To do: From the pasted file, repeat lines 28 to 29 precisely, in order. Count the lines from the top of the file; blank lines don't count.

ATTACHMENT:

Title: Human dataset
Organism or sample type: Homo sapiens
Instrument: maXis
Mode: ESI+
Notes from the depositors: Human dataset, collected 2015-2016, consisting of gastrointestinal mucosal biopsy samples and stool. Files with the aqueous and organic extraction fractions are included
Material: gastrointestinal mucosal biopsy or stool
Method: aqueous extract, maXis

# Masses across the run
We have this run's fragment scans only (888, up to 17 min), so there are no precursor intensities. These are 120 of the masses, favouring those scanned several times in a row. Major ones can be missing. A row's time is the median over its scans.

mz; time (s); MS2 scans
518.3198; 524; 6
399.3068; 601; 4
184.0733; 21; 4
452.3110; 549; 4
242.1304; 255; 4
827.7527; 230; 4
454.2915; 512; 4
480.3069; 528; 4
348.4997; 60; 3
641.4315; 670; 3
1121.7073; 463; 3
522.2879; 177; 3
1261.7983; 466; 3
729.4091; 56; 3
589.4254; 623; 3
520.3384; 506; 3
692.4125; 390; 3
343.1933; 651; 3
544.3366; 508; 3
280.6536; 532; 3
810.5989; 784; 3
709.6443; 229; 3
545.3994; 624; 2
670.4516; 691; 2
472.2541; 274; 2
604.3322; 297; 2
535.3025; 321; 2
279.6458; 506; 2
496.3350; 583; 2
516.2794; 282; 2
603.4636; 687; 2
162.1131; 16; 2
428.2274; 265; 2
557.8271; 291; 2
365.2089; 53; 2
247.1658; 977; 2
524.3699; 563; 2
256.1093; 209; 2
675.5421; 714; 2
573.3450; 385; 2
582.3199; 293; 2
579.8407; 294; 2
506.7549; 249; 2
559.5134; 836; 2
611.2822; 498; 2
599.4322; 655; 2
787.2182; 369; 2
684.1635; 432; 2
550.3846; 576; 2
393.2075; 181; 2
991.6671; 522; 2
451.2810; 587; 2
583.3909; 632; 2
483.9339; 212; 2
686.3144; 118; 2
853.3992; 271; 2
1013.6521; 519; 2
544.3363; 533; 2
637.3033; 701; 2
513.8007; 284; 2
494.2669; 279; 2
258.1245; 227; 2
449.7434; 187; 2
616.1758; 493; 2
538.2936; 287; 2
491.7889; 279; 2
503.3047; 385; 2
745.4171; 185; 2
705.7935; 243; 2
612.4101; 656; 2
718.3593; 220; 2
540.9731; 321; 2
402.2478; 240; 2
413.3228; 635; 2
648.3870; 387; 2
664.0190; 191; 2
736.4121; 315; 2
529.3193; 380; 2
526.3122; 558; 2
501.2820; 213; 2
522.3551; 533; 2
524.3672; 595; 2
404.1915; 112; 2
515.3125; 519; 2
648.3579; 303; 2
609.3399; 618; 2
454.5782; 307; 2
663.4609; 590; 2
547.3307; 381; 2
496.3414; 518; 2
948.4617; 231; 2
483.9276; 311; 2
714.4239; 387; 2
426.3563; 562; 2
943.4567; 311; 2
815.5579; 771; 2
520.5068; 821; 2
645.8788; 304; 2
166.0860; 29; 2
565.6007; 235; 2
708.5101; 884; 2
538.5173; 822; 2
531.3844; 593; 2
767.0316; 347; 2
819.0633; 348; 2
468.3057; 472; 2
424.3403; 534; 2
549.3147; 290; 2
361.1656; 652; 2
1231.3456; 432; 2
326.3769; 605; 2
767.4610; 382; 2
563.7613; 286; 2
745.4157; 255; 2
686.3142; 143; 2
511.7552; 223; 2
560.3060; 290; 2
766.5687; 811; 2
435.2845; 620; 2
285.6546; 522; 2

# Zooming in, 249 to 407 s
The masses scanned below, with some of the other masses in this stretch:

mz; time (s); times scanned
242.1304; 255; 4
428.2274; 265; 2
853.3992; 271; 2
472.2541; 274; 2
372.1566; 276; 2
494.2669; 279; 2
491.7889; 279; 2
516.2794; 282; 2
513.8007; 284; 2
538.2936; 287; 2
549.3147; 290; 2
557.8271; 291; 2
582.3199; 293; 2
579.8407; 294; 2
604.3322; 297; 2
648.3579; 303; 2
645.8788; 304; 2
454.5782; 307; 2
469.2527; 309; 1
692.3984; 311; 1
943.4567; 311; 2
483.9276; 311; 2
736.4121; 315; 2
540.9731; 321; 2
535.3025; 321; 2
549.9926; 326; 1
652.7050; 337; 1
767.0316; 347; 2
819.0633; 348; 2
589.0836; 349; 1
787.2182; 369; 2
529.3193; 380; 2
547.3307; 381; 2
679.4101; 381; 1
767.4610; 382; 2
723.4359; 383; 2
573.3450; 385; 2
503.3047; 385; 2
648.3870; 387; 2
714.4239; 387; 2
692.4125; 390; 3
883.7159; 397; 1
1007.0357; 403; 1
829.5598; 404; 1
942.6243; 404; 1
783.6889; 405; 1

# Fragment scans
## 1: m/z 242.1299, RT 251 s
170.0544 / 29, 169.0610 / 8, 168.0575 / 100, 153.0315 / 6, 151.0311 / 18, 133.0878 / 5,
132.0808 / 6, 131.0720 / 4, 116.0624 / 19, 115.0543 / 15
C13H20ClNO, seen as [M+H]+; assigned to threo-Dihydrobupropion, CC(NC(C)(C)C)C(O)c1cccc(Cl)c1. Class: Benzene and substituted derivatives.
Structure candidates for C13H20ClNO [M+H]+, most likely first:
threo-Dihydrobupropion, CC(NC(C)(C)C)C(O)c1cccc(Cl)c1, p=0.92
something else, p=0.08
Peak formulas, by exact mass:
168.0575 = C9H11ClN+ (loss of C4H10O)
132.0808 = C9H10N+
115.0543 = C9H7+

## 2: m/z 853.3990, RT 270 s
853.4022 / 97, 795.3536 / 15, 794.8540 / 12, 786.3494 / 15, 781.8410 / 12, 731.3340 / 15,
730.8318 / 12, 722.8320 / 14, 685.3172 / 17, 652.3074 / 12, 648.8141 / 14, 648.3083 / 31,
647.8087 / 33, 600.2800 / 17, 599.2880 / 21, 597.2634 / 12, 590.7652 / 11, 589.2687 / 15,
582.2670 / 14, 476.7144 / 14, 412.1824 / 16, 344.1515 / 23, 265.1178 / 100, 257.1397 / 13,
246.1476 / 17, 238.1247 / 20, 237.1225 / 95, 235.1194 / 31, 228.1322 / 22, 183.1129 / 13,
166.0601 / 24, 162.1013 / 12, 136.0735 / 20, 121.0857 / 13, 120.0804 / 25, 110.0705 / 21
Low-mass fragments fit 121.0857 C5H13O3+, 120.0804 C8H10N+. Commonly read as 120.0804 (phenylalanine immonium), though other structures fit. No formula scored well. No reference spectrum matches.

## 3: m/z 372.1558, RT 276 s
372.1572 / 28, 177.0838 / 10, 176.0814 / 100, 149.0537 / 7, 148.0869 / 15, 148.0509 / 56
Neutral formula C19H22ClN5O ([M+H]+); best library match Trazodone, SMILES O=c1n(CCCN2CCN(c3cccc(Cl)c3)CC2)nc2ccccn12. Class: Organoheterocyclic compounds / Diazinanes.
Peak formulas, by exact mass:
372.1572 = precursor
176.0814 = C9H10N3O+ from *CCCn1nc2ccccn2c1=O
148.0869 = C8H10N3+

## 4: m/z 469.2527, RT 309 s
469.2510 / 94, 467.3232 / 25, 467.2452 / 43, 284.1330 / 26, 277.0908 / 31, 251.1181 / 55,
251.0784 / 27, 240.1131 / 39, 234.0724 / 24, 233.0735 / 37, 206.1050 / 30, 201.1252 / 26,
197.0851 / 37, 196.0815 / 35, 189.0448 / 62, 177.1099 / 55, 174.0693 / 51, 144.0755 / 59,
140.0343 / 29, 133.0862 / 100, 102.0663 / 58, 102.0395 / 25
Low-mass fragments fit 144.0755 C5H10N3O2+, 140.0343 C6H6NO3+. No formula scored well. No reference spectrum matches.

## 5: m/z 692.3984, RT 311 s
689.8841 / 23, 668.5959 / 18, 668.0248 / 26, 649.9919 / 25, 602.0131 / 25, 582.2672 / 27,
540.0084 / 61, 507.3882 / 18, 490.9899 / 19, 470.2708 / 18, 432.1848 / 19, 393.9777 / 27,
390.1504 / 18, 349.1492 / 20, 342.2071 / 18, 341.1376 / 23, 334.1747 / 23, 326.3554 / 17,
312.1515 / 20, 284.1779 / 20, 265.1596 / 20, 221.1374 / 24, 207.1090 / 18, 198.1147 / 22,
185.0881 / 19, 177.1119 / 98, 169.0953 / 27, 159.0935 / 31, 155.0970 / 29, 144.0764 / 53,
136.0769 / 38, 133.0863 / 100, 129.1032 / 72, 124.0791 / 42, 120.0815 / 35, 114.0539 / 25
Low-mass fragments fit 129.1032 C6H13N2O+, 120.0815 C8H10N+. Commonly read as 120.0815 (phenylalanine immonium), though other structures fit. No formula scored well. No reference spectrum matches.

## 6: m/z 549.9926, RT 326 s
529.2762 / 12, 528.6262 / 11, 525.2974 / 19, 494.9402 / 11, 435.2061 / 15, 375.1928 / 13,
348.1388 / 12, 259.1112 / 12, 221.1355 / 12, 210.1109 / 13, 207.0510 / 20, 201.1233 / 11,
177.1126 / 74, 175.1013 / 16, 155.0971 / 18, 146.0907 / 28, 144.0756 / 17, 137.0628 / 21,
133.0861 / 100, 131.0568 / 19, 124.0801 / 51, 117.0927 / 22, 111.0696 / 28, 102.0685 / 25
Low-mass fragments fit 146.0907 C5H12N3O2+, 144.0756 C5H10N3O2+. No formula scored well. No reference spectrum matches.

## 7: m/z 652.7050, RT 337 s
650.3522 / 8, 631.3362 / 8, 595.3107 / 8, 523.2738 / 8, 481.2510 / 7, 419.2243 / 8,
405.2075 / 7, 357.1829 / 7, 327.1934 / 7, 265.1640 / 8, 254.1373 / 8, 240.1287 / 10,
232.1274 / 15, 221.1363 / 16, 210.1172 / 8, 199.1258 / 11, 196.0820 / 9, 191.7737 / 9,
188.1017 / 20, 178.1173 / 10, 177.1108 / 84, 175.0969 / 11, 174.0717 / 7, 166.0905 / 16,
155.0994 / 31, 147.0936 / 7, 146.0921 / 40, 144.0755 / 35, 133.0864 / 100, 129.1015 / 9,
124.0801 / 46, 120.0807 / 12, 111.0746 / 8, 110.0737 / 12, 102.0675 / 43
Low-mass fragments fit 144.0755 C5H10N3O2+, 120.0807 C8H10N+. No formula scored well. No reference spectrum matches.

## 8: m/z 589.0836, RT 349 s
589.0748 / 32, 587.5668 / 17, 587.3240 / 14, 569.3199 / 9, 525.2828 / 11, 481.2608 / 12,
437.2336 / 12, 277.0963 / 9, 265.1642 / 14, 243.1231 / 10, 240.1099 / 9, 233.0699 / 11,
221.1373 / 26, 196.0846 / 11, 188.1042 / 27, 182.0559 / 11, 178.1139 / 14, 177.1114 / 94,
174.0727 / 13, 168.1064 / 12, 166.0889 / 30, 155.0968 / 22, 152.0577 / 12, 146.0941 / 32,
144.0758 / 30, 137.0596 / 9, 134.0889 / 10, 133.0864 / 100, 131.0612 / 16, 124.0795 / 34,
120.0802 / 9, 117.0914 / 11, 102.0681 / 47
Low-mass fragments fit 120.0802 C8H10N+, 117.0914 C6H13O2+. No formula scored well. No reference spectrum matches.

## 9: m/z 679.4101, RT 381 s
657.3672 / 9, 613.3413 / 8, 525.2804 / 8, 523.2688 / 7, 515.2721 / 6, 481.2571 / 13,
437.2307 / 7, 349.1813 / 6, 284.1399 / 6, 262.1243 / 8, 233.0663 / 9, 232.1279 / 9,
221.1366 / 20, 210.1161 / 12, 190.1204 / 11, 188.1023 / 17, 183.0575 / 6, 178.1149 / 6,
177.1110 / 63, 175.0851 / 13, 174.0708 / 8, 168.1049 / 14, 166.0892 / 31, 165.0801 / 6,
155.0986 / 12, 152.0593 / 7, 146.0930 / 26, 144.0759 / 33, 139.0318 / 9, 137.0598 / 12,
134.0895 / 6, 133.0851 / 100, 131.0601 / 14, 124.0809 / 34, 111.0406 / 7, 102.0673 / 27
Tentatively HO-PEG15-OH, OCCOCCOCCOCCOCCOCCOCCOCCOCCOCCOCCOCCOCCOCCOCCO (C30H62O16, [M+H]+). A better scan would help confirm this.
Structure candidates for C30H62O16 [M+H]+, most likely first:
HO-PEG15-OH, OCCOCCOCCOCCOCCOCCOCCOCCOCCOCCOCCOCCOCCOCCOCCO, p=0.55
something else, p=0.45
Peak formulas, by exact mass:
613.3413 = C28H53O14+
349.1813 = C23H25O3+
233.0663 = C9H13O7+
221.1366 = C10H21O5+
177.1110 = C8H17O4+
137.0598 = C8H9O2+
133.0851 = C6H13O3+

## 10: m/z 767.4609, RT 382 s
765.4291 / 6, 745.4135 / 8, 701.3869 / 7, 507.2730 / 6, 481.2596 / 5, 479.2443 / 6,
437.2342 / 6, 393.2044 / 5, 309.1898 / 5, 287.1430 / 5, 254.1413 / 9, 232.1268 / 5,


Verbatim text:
343.1933; 651; 3
544.3366; 508; 3